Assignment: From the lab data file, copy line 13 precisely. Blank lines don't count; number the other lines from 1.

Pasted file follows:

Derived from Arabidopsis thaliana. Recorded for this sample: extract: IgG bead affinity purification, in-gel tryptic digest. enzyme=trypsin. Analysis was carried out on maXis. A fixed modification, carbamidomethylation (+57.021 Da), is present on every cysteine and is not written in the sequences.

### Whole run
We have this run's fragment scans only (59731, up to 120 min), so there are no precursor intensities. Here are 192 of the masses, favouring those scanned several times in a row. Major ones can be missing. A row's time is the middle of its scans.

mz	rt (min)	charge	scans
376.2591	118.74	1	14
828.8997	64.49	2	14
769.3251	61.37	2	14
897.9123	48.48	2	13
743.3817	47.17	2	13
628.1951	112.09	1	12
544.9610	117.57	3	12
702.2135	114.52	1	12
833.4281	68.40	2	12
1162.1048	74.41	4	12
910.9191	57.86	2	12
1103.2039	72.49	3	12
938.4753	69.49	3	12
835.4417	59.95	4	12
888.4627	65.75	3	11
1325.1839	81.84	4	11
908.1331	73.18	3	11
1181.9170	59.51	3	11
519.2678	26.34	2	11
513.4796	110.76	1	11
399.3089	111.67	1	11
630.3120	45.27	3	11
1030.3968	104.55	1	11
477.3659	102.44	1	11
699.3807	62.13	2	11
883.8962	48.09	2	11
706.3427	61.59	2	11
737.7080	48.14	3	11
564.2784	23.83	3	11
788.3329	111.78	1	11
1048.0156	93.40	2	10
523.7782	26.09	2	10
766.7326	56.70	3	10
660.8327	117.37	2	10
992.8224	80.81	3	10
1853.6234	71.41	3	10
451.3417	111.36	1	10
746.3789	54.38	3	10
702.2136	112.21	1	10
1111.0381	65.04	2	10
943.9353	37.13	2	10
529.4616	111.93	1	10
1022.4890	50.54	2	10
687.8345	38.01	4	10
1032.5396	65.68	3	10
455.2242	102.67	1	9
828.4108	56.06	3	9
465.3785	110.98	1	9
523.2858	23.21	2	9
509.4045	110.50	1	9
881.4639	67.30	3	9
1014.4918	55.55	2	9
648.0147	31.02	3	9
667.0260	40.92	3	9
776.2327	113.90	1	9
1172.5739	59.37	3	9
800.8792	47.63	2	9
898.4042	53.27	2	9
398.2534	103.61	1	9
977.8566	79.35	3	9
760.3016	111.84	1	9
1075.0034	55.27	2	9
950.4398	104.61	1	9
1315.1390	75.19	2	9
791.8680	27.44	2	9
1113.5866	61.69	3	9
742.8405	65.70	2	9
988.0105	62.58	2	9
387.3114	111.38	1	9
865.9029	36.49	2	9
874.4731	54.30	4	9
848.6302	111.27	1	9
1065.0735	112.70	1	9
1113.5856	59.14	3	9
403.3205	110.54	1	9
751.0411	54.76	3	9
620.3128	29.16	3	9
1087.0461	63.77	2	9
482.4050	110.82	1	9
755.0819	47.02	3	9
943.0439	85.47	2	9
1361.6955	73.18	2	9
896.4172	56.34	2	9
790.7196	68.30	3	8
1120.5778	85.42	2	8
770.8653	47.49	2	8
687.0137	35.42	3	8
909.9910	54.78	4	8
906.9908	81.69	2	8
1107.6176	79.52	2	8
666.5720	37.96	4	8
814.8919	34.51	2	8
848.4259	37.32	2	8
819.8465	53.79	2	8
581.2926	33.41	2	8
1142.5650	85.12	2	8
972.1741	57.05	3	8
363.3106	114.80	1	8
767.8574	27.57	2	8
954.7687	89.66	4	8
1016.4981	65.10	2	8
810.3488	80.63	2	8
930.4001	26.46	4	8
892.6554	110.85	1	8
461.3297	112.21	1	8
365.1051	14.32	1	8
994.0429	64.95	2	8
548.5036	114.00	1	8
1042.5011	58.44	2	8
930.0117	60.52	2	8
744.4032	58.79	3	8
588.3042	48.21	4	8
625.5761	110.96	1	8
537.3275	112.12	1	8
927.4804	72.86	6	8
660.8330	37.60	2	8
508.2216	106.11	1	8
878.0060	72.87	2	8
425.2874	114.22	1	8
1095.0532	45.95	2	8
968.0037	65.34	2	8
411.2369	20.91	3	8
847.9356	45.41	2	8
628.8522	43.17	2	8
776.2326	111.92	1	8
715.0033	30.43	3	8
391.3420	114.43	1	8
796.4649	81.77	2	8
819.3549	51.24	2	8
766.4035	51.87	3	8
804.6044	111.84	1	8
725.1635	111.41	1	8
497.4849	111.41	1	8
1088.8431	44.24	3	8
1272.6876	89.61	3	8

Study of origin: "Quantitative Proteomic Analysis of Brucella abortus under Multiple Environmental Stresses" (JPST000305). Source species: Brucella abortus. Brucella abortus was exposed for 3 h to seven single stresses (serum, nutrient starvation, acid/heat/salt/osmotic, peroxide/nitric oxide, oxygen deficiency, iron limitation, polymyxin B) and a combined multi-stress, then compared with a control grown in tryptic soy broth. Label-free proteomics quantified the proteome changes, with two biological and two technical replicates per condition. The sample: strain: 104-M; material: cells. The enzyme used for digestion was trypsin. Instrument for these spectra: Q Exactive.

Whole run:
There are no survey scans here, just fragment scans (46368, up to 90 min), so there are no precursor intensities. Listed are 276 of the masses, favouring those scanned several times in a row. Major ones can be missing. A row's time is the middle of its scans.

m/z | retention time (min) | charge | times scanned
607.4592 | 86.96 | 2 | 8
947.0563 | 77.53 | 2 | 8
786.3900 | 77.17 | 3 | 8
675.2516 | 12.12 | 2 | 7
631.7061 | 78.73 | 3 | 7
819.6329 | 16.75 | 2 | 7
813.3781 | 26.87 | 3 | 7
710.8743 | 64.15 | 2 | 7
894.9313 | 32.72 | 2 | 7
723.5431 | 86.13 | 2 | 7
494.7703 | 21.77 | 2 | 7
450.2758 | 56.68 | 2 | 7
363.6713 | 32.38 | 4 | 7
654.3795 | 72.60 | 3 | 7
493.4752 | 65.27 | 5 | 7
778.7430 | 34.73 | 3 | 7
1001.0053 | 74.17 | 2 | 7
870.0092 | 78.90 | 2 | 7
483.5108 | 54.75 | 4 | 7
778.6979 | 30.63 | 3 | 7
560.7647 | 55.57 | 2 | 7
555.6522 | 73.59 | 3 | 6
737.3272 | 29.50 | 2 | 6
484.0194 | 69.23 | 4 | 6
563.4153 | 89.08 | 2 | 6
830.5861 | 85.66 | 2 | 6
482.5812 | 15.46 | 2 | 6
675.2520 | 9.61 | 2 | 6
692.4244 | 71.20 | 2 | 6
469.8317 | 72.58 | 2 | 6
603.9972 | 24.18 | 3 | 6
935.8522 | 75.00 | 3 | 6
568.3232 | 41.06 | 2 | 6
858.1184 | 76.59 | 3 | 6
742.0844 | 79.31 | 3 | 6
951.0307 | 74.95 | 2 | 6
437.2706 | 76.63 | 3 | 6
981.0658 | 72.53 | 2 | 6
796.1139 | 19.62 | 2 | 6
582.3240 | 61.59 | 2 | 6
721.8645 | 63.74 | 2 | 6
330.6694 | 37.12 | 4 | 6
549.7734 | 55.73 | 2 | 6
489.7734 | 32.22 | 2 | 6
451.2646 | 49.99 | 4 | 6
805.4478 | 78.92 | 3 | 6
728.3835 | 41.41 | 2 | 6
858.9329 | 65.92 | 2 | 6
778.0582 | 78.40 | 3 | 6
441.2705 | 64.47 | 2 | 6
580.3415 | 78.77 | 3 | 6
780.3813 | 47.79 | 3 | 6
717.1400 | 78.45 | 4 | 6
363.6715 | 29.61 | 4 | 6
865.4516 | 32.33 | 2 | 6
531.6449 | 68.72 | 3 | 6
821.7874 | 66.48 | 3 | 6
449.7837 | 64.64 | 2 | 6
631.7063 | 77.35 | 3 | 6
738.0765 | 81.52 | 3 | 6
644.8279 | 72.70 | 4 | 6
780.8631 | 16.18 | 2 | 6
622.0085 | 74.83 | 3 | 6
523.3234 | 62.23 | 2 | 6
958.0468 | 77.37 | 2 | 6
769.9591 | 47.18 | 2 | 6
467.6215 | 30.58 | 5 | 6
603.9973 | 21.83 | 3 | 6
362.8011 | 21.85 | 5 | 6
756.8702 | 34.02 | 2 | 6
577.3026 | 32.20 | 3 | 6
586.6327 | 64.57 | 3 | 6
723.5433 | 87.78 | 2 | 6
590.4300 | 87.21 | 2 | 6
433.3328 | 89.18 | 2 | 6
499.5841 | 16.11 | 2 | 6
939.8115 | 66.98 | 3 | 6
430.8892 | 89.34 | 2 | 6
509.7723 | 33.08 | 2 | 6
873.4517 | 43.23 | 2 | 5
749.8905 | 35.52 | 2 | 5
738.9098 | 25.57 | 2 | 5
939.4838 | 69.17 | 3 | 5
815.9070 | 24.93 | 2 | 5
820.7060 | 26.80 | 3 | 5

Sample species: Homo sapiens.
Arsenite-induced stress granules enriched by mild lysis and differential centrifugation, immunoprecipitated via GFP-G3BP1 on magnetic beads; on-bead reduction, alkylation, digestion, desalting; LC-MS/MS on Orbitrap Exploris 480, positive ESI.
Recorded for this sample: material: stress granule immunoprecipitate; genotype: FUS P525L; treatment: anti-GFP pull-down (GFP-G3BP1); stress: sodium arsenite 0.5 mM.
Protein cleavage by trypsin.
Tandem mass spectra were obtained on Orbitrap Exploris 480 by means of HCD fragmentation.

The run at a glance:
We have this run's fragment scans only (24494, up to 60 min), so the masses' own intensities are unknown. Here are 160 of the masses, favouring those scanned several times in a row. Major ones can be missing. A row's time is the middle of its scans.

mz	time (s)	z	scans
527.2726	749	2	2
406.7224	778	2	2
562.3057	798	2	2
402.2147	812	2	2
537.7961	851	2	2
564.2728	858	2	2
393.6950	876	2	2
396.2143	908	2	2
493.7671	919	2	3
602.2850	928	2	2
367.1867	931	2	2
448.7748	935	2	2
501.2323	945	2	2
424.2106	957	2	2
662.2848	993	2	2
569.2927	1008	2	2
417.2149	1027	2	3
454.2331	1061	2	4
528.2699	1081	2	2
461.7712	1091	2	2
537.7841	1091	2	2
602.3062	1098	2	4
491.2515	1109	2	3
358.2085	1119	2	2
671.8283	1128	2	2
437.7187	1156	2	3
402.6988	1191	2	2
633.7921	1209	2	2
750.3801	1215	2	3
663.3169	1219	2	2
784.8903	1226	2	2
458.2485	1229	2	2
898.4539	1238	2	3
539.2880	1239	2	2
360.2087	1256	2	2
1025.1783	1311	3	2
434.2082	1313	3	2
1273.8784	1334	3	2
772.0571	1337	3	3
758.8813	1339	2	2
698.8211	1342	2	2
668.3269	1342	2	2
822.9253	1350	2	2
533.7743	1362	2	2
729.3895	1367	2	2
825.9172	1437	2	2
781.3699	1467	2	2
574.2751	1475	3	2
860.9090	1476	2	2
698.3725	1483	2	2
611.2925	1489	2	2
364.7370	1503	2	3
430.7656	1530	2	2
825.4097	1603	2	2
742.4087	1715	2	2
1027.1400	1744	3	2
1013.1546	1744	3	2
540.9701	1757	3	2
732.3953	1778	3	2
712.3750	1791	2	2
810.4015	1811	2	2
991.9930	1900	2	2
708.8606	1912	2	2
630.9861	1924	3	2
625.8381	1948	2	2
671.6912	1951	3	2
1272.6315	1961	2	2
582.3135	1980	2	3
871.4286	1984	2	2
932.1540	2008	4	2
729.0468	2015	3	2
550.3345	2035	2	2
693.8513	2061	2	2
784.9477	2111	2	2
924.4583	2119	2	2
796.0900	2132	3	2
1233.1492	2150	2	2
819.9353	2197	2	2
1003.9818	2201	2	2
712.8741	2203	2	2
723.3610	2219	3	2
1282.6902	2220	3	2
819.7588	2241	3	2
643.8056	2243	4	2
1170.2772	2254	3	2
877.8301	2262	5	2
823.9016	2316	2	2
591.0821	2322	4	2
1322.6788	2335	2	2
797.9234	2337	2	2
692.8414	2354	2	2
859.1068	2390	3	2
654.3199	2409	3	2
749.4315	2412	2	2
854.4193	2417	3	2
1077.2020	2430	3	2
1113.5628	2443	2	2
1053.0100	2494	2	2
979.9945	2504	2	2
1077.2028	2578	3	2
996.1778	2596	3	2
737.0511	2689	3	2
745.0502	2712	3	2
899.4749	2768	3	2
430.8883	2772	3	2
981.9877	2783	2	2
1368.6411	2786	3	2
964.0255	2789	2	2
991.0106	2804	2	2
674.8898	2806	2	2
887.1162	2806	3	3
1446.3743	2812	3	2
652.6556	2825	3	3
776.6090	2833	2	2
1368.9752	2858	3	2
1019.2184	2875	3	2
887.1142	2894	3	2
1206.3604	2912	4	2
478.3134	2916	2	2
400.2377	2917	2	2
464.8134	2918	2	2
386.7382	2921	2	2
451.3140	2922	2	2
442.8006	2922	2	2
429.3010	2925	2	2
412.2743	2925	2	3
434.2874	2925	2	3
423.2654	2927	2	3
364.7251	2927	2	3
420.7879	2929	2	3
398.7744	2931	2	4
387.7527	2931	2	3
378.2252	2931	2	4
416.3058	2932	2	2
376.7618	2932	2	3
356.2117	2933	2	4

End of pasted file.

833.4281	68.40	2	12